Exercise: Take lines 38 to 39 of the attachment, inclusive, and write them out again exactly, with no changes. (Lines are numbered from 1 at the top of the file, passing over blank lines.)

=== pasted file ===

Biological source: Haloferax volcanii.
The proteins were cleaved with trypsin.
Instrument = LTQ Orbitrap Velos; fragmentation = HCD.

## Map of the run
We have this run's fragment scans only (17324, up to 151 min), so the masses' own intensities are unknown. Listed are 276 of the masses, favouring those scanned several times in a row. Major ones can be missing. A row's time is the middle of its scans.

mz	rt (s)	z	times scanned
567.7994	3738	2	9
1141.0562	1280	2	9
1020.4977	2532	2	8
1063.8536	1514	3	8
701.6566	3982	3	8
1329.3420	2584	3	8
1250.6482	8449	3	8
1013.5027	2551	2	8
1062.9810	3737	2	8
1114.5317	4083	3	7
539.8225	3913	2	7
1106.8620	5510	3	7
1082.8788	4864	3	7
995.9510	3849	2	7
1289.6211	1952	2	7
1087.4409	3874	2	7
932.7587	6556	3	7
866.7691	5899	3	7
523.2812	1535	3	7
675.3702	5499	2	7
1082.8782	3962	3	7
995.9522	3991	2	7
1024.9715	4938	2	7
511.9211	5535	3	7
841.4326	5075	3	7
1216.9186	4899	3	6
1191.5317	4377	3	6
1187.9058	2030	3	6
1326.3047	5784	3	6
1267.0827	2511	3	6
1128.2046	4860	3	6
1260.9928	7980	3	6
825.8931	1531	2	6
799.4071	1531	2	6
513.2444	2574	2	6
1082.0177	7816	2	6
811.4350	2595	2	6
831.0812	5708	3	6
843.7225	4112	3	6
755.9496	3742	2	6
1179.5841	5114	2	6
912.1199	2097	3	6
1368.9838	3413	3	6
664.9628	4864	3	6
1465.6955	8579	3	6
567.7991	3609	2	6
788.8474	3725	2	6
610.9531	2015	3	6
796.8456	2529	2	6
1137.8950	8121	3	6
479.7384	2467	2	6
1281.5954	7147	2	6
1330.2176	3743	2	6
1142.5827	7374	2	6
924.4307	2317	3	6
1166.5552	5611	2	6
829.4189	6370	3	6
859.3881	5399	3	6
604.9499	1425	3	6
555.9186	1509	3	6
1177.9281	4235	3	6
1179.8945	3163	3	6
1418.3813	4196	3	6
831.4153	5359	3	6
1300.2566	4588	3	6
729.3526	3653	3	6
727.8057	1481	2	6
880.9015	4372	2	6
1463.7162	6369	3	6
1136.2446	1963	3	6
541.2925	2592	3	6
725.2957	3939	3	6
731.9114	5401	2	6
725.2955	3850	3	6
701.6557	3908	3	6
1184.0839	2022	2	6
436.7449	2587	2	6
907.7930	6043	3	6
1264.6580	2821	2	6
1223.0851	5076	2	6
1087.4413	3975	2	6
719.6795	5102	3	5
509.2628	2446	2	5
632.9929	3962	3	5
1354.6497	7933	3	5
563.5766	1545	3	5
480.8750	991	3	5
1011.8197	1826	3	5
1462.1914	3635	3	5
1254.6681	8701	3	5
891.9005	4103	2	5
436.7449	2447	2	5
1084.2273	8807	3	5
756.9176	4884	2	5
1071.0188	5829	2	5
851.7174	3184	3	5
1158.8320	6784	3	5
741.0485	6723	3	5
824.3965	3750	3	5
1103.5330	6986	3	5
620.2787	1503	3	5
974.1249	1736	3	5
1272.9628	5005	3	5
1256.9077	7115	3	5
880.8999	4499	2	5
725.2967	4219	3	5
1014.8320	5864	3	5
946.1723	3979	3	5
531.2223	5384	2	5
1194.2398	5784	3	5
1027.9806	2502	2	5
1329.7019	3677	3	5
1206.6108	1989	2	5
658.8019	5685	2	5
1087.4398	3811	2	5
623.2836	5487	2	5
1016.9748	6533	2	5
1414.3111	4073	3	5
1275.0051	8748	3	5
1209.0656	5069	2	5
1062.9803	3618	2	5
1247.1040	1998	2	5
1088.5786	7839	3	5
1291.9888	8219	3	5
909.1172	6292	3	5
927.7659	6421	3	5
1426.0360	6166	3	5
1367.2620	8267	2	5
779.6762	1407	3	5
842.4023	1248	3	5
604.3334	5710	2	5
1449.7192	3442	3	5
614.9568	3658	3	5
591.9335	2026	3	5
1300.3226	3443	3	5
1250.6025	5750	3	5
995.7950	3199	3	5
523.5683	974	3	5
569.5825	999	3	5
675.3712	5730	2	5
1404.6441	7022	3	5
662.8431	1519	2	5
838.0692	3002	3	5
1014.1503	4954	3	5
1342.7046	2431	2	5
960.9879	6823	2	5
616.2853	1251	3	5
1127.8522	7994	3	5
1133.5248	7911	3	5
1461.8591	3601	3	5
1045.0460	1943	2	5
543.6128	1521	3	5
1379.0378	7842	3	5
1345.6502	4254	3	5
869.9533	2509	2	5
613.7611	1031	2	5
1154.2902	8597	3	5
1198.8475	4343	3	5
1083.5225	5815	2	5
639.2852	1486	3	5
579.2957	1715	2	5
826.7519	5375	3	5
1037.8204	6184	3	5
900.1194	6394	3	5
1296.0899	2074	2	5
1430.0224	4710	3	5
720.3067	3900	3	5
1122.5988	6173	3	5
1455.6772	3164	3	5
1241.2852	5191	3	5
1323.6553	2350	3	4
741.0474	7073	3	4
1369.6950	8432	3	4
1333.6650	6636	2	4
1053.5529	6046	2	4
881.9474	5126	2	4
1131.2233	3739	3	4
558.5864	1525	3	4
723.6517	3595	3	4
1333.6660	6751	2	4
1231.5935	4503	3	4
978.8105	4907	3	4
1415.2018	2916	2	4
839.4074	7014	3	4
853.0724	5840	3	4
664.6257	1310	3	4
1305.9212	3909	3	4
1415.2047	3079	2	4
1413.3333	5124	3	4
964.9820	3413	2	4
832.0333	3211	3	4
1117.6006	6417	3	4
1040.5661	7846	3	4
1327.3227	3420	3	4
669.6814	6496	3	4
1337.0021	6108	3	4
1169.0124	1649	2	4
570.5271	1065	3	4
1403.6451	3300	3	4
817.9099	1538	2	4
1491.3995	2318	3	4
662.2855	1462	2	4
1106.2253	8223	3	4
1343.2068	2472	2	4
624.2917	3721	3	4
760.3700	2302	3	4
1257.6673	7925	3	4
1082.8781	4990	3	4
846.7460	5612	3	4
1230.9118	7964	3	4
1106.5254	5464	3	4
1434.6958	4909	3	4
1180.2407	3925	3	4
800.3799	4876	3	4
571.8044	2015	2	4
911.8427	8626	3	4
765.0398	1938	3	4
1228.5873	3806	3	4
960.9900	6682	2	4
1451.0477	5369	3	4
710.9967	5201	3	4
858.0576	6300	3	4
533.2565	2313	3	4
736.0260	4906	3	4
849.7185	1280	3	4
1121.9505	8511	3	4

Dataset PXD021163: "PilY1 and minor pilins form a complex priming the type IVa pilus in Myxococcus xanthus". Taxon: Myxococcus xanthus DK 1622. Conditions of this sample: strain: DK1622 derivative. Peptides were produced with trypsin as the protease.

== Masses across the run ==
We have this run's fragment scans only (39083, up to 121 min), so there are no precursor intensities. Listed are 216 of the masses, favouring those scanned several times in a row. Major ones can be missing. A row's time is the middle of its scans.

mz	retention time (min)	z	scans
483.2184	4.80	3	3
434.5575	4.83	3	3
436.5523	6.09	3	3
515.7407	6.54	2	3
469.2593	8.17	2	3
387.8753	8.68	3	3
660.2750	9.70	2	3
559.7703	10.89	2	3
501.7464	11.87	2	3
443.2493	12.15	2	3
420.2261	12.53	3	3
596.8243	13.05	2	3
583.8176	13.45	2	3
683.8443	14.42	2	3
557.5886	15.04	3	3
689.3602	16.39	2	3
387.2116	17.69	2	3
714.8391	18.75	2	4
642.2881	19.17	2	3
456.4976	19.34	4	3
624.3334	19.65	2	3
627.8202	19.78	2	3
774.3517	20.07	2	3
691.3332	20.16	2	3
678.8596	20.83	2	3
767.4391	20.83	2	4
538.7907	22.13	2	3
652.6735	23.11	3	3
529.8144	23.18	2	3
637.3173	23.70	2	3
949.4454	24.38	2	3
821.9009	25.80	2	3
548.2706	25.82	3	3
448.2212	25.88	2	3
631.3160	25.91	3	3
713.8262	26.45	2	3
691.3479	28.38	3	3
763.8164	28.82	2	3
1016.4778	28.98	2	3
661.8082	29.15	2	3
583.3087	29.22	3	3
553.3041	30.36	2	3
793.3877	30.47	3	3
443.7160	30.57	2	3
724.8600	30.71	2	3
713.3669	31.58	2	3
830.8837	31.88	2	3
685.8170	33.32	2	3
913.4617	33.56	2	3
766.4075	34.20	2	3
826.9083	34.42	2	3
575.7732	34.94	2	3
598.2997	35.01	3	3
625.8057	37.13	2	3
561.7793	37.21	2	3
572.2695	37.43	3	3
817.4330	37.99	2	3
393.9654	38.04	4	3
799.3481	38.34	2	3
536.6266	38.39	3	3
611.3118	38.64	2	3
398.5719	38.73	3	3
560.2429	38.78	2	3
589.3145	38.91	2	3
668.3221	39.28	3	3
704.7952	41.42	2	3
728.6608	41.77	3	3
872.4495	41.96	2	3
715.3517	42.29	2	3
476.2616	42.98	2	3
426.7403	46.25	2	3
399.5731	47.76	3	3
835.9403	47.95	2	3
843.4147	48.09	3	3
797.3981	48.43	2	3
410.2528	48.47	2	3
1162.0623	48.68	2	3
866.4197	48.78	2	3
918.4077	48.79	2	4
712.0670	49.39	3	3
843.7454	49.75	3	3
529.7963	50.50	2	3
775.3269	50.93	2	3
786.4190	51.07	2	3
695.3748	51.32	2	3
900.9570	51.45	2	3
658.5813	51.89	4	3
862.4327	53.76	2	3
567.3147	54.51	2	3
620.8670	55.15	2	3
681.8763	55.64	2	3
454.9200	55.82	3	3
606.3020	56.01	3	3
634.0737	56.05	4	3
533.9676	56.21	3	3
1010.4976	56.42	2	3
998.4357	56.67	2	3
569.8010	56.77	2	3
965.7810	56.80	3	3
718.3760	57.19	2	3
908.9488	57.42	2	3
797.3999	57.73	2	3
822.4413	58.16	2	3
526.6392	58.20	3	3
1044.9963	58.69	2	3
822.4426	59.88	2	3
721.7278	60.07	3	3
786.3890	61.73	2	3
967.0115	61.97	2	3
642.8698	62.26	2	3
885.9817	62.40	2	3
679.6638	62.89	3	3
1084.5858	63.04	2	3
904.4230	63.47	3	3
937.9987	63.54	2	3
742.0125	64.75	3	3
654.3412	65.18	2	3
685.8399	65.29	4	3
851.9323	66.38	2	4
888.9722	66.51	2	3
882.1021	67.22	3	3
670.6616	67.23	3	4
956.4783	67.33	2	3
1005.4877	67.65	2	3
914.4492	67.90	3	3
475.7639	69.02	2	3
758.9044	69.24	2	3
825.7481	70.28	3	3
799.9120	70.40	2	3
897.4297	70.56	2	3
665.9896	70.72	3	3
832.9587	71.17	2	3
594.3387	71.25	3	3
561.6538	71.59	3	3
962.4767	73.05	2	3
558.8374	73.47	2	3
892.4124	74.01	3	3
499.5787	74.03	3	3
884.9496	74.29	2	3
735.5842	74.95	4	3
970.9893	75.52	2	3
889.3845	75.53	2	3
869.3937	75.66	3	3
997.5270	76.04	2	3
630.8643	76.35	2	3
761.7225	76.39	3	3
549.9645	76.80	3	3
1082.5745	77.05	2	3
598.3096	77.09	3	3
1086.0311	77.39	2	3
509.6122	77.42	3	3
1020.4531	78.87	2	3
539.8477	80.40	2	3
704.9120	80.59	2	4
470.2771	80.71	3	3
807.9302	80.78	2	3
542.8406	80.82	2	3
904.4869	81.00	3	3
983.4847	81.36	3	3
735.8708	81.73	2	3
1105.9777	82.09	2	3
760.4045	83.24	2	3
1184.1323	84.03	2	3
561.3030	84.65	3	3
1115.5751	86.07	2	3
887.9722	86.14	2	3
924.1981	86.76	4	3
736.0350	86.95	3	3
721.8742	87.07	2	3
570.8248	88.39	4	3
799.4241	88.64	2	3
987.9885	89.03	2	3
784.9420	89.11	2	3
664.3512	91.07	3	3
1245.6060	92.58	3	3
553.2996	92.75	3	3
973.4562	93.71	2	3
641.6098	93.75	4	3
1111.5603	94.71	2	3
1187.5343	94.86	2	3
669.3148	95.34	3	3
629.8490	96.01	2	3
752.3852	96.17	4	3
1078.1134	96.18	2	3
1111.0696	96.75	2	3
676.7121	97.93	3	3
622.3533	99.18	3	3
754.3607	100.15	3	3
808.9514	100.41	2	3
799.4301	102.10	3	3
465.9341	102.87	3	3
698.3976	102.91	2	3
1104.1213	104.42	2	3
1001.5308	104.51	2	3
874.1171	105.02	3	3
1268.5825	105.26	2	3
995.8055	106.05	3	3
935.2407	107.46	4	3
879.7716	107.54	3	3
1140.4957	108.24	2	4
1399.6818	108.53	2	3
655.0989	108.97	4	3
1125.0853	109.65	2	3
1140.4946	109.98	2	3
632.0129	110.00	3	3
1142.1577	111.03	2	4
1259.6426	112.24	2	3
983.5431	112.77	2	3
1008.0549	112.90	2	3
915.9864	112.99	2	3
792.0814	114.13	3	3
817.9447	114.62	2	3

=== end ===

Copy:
1260.9928	7980	3	6
825.8931	1531	2	6